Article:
Panera Bread Company And Cosi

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For this project we choose to focus on two restaurants: Panera Bread Company and Cosi Incorporated. These two restaurants operate in the casual restaurant segment of the eating and drinking places (SIC 5812) industry. This industry is comprised of over 670,000 businesses with most, 98%, having less than $5M in annual revenue. Our choices are part of a much smaller subgroup within this industry of companies with over $50M in annual sales for FY13, Panera with $2,385M and Cosi with $86.33M. While both compete with each other for customers, other players in their industry include YUM Brands, Taco Bell, Red Lobster, and Chipotle. Both of our selected businesses operate in similar environments with Panera’s annual report specifying a…show more content…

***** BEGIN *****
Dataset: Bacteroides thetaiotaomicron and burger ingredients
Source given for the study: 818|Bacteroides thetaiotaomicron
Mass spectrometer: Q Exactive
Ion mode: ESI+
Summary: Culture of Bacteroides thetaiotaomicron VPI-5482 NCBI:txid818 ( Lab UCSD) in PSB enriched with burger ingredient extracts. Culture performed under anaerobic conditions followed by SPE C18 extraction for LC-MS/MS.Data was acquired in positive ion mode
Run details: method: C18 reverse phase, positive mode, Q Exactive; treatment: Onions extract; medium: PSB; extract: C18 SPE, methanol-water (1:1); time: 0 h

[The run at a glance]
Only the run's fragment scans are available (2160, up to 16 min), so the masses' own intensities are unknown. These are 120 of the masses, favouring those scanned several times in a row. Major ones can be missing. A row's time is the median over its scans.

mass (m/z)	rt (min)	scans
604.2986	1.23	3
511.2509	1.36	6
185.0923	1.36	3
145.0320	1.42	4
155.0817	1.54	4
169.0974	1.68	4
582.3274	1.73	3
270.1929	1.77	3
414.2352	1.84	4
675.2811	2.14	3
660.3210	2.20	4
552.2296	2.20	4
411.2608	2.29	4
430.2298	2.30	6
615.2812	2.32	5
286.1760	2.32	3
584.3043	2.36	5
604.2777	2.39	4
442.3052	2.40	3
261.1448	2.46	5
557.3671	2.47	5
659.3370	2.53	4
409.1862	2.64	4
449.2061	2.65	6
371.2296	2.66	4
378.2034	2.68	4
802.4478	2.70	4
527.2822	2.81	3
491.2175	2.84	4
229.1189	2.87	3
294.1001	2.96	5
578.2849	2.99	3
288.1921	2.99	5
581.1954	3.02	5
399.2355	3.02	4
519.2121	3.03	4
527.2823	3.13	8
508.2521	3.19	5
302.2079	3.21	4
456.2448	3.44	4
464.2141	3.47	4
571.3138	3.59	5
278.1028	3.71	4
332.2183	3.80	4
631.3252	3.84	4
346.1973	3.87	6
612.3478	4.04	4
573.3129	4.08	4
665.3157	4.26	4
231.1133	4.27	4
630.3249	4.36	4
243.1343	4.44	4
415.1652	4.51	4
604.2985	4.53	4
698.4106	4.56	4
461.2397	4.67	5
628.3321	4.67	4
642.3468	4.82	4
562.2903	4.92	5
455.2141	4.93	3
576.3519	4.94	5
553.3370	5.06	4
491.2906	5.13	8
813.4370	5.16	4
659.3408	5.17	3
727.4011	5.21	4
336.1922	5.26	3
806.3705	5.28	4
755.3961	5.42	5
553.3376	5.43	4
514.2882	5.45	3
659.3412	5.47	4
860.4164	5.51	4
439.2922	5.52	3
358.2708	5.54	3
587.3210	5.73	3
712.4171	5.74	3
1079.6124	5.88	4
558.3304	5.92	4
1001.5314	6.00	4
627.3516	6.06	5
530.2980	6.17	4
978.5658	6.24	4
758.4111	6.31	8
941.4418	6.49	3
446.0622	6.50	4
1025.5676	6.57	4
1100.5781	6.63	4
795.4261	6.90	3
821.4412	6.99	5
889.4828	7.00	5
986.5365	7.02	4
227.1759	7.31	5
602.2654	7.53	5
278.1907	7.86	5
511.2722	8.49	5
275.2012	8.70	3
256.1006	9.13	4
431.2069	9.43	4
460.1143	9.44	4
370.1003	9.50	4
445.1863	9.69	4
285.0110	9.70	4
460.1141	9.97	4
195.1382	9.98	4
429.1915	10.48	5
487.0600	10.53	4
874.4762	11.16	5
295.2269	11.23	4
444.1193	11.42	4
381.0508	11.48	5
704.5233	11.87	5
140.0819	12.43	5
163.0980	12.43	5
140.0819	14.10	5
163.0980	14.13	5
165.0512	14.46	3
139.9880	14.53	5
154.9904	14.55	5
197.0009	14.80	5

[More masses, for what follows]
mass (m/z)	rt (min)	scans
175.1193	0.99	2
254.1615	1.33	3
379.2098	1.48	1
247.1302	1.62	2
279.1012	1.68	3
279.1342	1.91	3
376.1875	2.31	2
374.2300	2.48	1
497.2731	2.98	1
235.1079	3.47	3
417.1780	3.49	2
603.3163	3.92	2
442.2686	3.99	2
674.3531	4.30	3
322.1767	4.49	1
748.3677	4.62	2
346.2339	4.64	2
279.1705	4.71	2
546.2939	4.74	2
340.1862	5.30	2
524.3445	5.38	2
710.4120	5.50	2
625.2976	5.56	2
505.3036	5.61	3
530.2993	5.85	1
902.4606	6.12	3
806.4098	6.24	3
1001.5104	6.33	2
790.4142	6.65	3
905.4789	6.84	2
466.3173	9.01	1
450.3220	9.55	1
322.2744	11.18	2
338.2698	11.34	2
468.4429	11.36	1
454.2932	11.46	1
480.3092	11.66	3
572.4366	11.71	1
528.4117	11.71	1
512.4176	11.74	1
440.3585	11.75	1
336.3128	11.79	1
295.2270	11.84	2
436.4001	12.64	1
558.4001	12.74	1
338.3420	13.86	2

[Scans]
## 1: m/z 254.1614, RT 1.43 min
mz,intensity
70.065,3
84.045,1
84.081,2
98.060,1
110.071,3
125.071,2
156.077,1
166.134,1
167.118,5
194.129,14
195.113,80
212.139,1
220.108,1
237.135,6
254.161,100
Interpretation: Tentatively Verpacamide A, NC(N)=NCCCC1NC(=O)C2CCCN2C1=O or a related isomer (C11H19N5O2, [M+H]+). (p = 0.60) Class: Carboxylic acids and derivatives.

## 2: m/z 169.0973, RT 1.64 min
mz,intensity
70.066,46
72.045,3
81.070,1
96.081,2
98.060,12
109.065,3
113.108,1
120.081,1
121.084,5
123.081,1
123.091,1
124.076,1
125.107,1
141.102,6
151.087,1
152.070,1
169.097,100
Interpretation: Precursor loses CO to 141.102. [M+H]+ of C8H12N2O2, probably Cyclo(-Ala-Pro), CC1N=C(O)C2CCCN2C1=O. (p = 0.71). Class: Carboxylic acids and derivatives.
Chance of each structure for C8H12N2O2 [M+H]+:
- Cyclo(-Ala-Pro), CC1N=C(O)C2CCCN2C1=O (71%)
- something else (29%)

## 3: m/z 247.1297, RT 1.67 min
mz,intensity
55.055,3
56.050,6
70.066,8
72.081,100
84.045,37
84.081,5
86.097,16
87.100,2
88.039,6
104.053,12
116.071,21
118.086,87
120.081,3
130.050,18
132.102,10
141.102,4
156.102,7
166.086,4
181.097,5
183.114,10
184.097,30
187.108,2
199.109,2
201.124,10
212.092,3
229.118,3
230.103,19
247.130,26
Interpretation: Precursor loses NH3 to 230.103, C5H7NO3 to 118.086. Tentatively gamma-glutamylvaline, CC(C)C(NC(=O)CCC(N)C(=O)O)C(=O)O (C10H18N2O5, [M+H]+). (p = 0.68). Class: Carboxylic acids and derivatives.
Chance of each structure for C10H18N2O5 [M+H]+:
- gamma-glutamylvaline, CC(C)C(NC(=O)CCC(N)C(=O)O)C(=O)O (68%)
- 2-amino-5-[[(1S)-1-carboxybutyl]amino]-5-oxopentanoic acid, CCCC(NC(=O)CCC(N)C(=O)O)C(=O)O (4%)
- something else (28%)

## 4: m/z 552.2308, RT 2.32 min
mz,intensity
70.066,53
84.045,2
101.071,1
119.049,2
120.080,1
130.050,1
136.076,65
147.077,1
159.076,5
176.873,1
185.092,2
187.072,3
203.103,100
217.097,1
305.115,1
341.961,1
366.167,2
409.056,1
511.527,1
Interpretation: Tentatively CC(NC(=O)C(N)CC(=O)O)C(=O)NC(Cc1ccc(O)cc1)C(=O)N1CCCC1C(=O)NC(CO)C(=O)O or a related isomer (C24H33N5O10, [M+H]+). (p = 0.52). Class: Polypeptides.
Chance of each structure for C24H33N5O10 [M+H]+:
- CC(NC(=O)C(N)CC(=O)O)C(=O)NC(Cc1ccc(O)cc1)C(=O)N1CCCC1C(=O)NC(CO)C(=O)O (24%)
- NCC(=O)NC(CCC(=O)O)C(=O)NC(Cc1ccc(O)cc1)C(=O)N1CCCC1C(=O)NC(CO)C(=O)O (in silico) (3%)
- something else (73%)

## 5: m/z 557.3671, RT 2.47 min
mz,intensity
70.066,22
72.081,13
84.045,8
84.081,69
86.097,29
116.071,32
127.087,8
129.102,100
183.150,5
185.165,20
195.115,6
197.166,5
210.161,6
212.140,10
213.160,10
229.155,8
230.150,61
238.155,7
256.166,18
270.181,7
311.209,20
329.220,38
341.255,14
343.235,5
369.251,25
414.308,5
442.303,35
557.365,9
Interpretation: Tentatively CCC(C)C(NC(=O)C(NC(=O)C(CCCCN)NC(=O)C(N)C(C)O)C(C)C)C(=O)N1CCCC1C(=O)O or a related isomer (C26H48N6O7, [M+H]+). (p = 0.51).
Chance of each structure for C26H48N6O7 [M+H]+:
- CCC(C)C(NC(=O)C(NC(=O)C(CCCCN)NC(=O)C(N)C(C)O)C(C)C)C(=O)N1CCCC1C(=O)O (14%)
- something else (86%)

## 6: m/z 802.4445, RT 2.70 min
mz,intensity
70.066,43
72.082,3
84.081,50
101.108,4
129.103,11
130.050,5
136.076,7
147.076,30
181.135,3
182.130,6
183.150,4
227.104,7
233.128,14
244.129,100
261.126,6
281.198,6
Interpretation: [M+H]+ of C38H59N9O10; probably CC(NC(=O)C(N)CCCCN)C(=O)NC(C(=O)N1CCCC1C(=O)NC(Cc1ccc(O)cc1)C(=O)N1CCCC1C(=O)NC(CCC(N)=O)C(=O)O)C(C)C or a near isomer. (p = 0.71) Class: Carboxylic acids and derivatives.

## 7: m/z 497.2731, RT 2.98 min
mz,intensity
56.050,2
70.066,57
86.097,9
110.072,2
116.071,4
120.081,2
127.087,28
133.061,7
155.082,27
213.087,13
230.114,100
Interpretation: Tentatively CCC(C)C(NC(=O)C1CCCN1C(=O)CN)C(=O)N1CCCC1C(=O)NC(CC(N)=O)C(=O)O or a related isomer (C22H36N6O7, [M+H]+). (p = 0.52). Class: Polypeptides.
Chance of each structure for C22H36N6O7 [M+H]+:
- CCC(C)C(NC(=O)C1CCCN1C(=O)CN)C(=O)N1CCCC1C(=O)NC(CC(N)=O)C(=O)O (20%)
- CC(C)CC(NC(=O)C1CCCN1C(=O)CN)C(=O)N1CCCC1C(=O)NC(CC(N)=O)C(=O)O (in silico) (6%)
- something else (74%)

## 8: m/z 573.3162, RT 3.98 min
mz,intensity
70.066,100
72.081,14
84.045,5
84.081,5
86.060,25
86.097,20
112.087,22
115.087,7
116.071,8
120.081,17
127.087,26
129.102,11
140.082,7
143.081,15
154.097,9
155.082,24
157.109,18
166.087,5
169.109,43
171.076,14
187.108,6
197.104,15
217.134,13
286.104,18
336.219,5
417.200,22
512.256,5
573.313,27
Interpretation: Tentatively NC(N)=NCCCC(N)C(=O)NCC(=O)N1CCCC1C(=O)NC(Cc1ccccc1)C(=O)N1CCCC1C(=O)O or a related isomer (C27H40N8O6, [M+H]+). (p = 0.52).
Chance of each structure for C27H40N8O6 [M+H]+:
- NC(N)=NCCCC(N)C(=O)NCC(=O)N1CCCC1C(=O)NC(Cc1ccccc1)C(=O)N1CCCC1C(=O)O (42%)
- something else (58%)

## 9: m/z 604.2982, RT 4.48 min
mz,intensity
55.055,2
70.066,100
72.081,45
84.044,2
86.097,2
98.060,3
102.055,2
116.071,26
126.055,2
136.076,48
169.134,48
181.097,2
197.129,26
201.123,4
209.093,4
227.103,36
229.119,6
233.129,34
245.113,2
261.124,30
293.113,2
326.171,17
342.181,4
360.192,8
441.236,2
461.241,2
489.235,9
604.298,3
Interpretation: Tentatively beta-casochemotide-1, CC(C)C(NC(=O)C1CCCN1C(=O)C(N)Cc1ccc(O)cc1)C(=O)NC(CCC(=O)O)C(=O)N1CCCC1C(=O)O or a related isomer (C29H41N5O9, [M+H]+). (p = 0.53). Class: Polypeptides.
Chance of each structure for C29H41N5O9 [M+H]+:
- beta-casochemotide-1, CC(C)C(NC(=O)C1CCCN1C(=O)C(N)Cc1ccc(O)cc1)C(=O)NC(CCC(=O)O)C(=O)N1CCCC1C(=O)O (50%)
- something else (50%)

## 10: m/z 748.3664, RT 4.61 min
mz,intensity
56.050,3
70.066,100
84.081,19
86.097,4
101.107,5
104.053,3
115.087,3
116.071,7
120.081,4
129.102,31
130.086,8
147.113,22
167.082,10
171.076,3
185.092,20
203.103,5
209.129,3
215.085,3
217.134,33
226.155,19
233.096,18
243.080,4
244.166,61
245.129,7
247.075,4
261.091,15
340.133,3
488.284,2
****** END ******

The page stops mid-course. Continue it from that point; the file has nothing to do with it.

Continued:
Profitability Panera’s return on equity ratio (ROE) for 2013 measured 25.7%, up from 2012’s 23.4%, and 2011’s 21.7%. Reviewing Panera’s ROE over the past 3 years, reveals that Panera’s performance signals steady growth, measuring nearly two points increased each year. Another indicator of profitability is the return on assets (ROA) ratio, which for Panera, shows 16.1% in 2013, 15.2% in 2012, and 14.0% in 2011. This represents evidence that Panera is utilizing its assets more efficiently to generate profits each year. Panera’s financial leverage percentage trends up 9.6%, 8.2%, and 7.7%, during the past 3 years; again confirming “the rate of return on [Panera’s] assets exceeds the average after-tax interest rate on its borrowed funds” (pg. 656). Panera chooses to offer two measurements of earnings per share (EPS) on their balance sheet, basic and diluted. The basic EPS over the course of the last 3 years are $6.85, $5.94, and $4.59. The diluted are $6.81, $5.89, and $4.55. The diluted EPS represents a more conservative, or worst case scenario stance. The Quality of Income for Panera from 2013 to 2011 has been 1.78, 1.67, and 1.74. Although the ratio has remained above 1, meaning it is “considered to have high-quality earnings, because each dollar of income is supported by one dollar or more of cash flow,” (pg. 657)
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